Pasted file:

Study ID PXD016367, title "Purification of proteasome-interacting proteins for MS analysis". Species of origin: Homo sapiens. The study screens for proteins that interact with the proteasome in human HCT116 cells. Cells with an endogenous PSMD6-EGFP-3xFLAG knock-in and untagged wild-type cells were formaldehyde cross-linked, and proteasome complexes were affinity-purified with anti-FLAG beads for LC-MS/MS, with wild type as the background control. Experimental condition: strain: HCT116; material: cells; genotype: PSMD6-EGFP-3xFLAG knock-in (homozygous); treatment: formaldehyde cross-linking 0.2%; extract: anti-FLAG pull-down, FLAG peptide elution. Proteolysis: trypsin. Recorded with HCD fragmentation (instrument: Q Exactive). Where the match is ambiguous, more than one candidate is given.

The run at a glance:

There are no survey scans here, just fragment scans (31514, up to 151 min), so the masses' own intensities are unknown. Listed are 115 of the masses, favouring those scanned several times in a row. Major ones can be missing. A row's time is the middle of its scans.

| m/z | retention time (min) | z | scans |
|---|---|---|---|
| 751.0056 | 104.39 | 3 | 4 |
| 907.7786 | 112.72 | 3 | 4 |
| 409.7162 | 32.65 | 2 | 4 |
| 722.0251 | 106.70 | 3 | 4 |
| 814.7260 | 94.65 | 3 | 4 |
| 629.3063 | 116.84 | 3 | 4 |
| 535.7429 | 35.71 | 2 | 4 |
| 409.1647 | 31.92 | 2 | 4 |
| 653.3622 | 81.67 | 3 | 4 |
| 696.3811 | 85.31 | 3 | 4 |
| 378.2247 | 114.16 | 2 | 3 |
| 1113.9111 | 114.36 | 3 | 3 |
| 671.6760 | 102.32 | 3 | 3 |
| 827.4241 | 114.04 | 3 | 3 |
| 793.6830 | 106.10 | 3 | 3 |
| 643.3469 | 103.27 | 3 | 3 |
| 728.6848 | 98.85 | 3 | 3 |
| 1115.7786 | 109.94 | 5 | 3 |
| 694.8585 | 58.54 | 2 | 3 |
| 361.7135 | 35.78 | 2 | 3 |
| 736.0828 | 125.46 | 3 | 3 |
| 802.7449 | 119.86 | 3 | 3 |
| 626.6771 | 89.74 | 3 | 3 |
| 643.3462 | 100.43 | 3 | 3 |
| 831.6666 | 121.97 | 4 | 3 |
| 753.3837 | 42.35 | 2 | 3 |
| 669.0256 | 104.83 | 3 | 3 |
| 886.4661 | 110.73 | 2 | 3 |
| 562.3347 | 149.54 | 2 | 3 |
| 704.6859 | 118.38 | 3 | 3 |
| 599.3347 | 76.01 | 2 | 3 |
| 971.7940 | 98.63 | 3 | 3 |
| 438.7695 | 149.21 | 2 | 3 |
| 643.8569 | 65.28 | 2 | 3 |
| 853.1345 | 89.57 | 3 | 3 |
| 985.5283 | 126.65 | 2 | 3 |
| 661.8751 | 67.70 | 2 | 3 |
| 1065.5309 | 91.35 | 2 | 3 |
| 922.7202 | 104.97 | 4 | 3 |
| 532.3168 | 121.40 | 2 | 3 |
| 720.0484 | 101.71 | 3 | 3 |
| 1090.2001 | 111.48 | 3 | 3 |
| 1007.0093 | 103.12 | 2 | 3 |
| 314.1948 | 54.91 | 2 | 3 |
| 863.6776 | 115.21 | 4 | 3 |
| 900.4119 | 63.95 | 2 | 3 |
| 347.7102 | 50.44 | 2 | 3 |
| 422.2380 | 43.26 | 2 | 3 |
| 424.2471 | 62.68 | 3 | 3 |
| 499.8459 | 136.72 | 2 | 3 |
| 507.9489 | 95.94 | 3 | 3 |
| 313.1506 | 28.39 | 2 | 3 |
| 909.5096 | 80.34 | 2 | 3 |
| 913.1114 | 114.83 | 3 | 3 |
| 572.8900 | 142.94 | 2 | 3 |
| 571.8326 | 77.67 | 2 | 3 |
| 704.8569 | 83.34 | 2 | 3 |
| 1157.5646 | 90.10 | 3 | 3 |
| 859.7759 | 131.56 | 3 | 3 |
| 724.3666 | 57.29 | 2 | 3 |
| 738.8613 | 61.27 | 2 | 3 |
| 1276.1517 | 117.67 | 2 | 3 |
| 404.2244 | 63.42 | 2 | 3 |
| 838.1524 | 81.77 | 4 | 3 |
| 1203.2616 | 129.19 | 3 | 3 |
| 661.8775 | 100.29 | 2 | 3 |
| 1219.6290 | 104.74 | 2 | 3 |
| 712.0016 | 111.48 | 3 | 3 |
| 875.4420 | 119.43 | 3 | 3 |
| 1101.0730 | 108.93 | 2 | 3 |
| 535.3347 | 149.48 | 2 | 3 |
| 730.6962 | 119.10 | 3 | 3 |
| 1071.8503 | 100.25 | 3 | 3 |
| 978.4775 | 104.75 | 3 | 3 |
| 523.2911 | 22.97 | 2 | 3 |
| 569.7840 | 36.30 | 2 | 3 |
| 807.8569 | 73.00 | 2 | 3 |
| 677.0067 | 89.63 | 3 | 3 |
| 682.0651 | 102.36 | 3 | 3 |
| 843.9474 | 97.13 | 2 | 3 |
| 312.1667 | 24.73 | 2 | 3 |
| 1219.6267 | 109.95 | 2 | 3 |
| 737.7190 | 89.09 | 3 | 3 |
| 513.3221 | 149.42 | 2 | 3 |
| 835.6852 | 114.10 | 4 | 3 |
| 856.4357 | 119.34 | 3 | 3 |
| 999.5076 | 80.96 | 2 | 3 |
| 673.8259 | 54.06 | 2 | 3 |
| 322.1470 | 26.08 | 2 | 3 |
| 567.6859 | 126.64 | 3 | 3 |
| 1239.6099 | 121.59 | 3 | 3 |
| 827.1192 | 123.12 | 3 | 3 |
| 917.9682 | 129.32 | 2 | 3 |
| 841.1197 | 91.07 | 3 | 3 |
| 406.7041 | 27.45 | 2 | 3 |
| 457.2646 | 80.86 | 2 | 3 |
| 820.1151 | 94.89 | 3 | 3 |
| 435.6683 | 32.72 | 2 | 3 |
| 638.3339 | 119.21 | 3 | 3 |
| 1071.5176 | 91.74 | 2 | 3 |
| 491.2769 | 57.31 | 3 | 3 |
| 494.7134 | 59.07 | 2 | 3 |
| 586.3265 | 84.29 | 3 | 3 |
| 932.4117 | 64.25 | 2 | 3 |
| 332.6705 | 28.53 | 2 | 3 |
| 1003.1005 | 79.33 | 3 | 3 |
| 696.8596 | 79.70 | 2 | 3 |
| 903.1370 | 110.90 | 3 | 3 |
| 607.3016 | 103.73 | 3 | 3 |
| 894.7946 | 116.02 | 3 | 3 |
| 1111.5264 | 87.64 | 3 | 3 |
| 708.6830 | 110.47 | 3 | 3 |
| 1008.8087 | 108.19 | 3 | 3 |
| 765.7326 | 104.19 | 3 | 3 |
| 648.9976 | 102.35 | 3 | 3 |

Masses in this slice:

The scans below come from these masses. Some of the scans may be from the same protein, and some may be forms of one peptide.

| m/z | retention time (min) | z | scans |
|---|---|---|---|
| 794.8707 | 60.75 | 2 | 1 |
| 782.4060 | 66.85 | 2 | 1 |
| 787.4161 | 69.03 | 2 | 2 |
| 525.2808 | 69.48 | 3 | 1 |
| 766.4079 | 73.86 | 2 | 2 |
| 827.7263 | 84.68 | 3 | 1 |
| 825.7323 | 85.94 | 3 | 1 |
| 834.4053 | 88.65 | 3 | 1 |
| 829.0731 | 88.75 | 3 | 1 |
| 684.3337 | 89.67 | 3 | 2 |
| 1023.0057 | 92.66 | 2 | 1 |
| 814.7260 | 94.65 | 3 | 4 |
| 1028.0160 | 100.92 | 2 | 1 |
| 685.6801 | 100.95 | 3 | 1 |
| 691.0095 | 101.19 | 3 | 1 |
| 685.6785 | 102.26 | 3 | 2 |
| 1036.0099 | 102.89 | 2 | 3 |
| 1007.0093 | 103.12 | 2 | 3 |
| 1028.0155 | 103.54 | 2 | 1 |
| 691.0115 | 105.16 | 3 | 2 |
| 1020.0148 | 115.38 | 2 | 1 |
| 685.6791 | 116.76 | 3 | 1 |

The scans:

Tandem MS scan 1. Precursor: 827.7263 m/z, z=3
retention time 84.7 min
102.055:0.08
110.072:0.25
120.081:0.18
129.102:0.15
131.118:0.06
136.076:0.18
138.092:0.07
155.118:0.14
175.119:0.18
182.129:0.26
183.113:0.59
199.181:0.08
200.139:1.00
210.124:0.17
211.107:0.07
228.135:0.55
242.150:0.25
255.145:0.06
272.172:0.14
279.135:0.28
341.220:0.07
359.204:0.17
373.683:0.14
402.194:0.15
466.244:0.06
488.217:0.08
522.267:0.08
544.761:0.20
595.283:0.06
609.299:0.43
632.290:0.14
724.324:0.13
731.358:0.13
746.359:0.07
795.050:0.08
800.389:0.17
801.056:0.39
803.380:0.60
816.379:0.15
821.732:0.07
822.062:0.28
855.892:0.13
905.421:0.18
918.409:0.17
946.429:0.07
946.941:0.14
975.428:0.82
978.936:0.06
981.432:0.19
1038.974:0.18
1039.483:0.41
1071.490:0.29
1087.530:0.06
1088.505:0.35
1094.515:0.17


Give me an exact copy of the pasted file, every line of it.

Study ID PXD016367, title "Purification of proteasome-interacting proteins for MS analysis". Species of origin: Homo sapiens. The study screens for proteins that interact with the proteasome in human HCT116 cells. Cells with an endogenous PSMD6-EGFP-3xFLAG knock-in and untagged wild-type cells were formaldehyde cross-linked, and proteasome complexes were affinity-purified with anti-FLAG beads for LC-MS/MS, with wild type as the background control. Experimental condition: strain: HCT116; material: cells; genotype: PSMD6-EGFP-3xFLAG knock-in (homozygous); treatment: formaldehyde cross-linking 0.2%; extract: anti-FLAG pull-down, FLAG peptide elution. Proteolysis: trypsin. Recorded with HCD fragmentation (instrument: Q Exactive). Where the match is ambiguous, more than one candidate is given.

The run at a glance:

There are no survey scans here, just fragment scans (31514, up to 151 min), so the masses' own intensities are unknown. Listed are 115 of the masses, favouring those scanned several times in a row. Major ones can be missing. A row's time is the middle of its scans.

| m/z | retention time (min) | z | scans |
|---|---|---|---|
| 751.0056 | 104.39 | 3 | 4 |
| 907.7786 | 112.72 | 3 | 4 |
| 409.7162 | 32.65 | 2 | 4 |
| 722.0251 | 106.70 | 3 | 4 |
| 814.7260 | 94.65 | 3 | 4 |
| 629.3063 | 116.84 | 3 | 4 |
| 535.7429 | 35.71 | 2 | 4 |
| 409.1647 | 31.92 | 2 | 4 |
| 653.3622 | 81.67 | 3 | 4 |
| 696.3811 | 85.31 | 3 | 4 |
| 378.2247 | 114.16 | 2 | 3 |
| 1113.9111 | 114.36 | 3 | 3 |
| 671.6760 | 102.32 | 3 | 3 |
| 827.4241 | 114.04 | 3 | 3 |
| 793.6830 | 106.10 | 3 | 3 |
| 643.3469 | 103.27 | 3 | 3 |
| 728.6848 | 98.85 | 3 | 3 |
| 1115.7786 | 109.94 | 5 | 3 |
| 694.8585 | 58.54 | 2 | 3 |
| 361.7135 | 35.78 | 2 | 3 |
| 736.0828 | 125.46 | 3 | 3 |
| 802.7449 | 119.86 | 3 | 3 |
| 626.6771 | 89.74 | 3 | 3 |
| 643.3462 | 100.43 | 3 | 3 |
| 831.6666 | 121.97 | 4 | 3 |
| 753.3837 | 42.35 | 2 | 3 |
| 669.0256 | 104.83 | 3 | 3 |
| 886.4661 | 110.73 | 2 | 3 |
| 562.3347 | 149.54 | 2 | 3 |
| 704.6859 | 118.38 | 3 | 3 |
| 599.3347 | 76.01 | 2 | 3 |
| 971.7940 | 98.63 | 3 | 3 |
| 438.7695 | 149.21 | 2 | 3 |
| 643.8569 | 65.28 | 2 | 3 |
| 853.1345 | 89.57 | 3 | 3 |
| 985.5283 | 126.65 | 2 | 3 |
| 661.8751 | 67.70 | 2 | 3 |
| 1065.5309 | 91.35 | 2 | 3 |
| 922.7202 | 104.97 | 4 | 3 |
| 532.3168 | 121.40 | 2 | 3 |
| 720.0484 | 101.71 | 3 | 3 |
| 1090.2001 | 111.48 | 3 | 3 |
| 1007.0093 | 103.12 | 2 | 3 |
| 314.1948 | 54.91 | 2 | 3 |
| 863.6776 | 115.21 | 4 | 3 |
| 900.4119 | 63.95 | 2 | 3 |
| 347.7102 | 50.44 | 2 | 3 |
| 422.2380 | 43.26 | 2 | 3 |
| 424.2471 | 62.68 | 3 | 3 |
| 499.8459 | 136.72 | 2 | 3 |
| 507.9489 | 95.94 | 3 | 3 |
| 313.1506 | 28.39 | 2 | 3 |
| 909.5096 | 80.34 | 2 | 3 |
| 913.1114 | 114.83 | 3 | 3 |
| 572.8900 | 142.94 | 2 | 3 |
| 571.8326 | 77.67 | 2 | 3 |
| 704.8569 | 83.34 | 2 | 3 |
| 1157.5646 | 90.10 | 3 | 3 |
| 859.7759 | 131.56 | 3 | 3 |
| 724.3666 | 57.29 | 2 | 3 |
| 738.8613 | 61.27 | 2 | 3 |
| 1276.1517 | 117.67 | 2 | 3 |
| 404.2244 | 63.42 | 2 | 3 |
| 838.1524 | 81.77 | 4 | 3 |
| 1203.2616 | 129.19 | 3 | 3 |
| 661.8775 | 100.29 | 2 | 3 |
| 1219.6290 | 104.74 | 2 | 3 |
| 712.0016 | 111.48 | 3 | 3 |
| 875.4420 | 119.43 | 3 | 3 |
| 1101.0730 | 108.93 | 2 | 3 |
| 535.3347 | 149.48 | 2 | 3 |
| 730.6962 | 119.10 | 3 | 3 |
| 1071.8503 | 100.25 | 3 | 3 |
| 978.4775 | 104.75 | 3 | 3 |
| 523.2911 | 22.97 | 2 | 3 |
| 569.7840 | 36.30 | 2 | 3 |
| 807.8569 | 73.00 | 2 | 3 |
| 677.0067 | 89.63 | 3 | 3 |
| 682.0651 | 102.36 | 3 | 3 |
| 843.9474 | 97.13 | 2 | 3 |
| 312.1667 | 24.73 | 2 | 3 |
| 1219.6267 | 109.95 | 2 | 3 |
| 737.7190 | 89.09 | 3 | 3 |
| 513.3221 | 149.42 | 2 | 3 |
| 835.6852 | 114.10 | 4 | 3 |
| 856.4357 | 119.34 | 3 | 3 |
| 999.5076 | 80.96 | 2 | 3 |
| 673.8259 | 54.06 | 2 | 3 |
| 322.1470 | 26.08 | 2 | 3 |
| 567.6859 | 126.64 | 3 | 3 |
| 1239.6099 | 121.59 | 3 | 3 |
| 827.1192 | 123.12 | 3 | 3 |
| 917.9682 | 129.32 | 2 | 3 |
| 841.1197 | 91.07 | 3 | 3 |
| 406.7041 | 27.45 | 2 | 3 |
| 457.2646 | 80.86 | 2 | 3 |
| 820.1151 | 94.89 | 3 | 3 |
| 435.6683 | 32.72 | 2 | 3 |
| 638.3339 | 119.21 | 3 | 3 |
| 1071.5176 | 91.74 | 2 | 3 |
| 491.2769 | 57.31 | 3 | 3 |
| 494.7134 | 59.07 | 2 | 3 |
| 586.3265 | 84.29 | 3 | 3 |
| 932.4117 | 64.25 | 2 | 3 |
| 332.6705 | 28.53 | 2 | 3 |
| 1003.1005 | 79.33 | 3 | 3 |
| 696.8596 | 79.70 | 2 | 3 |
| 903.1370 | 110.90 | 3 | 3 |
| 607.3016 | 103.73 | 3 | 3 |
| 894.7946 | 116.02 | 3 | 3 |
| 1111.5264 | 87.64 | 3 | 3 |
| 708.6830 | 110.47 | 3 | 3 |
| 1008.8087 | 108.19 | 3 | 3 |
| 765.7326 | 104.19 | 3 | 3 |
| 648.9976 | 102.35 | 3 | 3 |

Masses in this slice:

The scans below come from these masses. Some of the scans may be from the same protein, and some may be forms of one peptide.

| m/z | retention time (min) | z | scans |
|---|---|---|---|
| 794.8707 | 60.75 | 2 | 1 |
| 782.4060 | 66.85 | 2 | 1 |
| 787.4161 | 69.03 | 2 | 2 |
| 525.2808 | 69.48 | 3 | 1 |
| 766.4079 | 73.86 | 2 | 2 |
| 827.7263 | 84.68 | 3 | 1 |
| 825.7323 | 85.94 | 3 | 1 |
| 834.4053 | 88.65 | 3 | 1 |
| 829.0731 | 88.75 | 3 | 1 |
| 684.3337 | 89.67 | 3 | 2 |
| 1023.0057 | 92.66 | 2 | 1 |
| 814.7260 | 94.65 | 3 | 4 |
| 1028.0160 | 100.92 | 2 | 1 |
| 685.6801 | 100.95 | 3 | 1 |
| 691.0095 | 101.19 | 3 | 1 |
| 685.6785 | 102.26 | 3 | 2 |
| 1036.0099 | 102.89 | 2 | 3 |
| 1007.0093 | 103.12 | 2 | 3 |
| 1028.0155 | 103.54 | 2 | 1 |
| 691.0115 | 105.16 | 3 | 2 |
| 1020.0148 | 115.38 | 2 | 1 |
| 685.6791 | 116.76 | 3 | 1 |

The scans:

Tandem MS scan 1. Precursor: 827.7263 m/z, z=3
retention time 84.7 min
102.055:0.08
110.072:0.25
120.081:0.18
129.102:0.15
131.118:0.06
136.076:0.18
138.092:0.07
155.118:0.14
175.119:0.18
182.129:0.26
183.113:0.59
199.181:0.08
200.139:1.00
210.124:0.17
211.107:0.07
228.135:0.55
242.150:0.25
255.145:0.06
272.172:0.14
279.135:0.28
341.220:0.07
359.204:0.17
373.683:0.14
402.194:0.15
466.244:0.06
488.217:0.08
522.267:0.08
544.761:0.20
595.283:0.06
609.299:0.43
632.290:0.14
724.324:0.13
731.358:0.13
746.359:0.07
795.050:0.08
800.389:0.17
801.056:0.39
803.380:0.60
816.379:0.15
821.732:0.07
822.062:0.28
855.892:0.13
905.421:0.18
918.409:0.17
946.429:0.07
946.941:0.14
975.428:0.82
978.936:0.06
981.432:0.19
1038.974:0.18
1039.483:0.41
1071.490:0.29
1087.530:0.06
1088.505:0.35
1094.515:0.17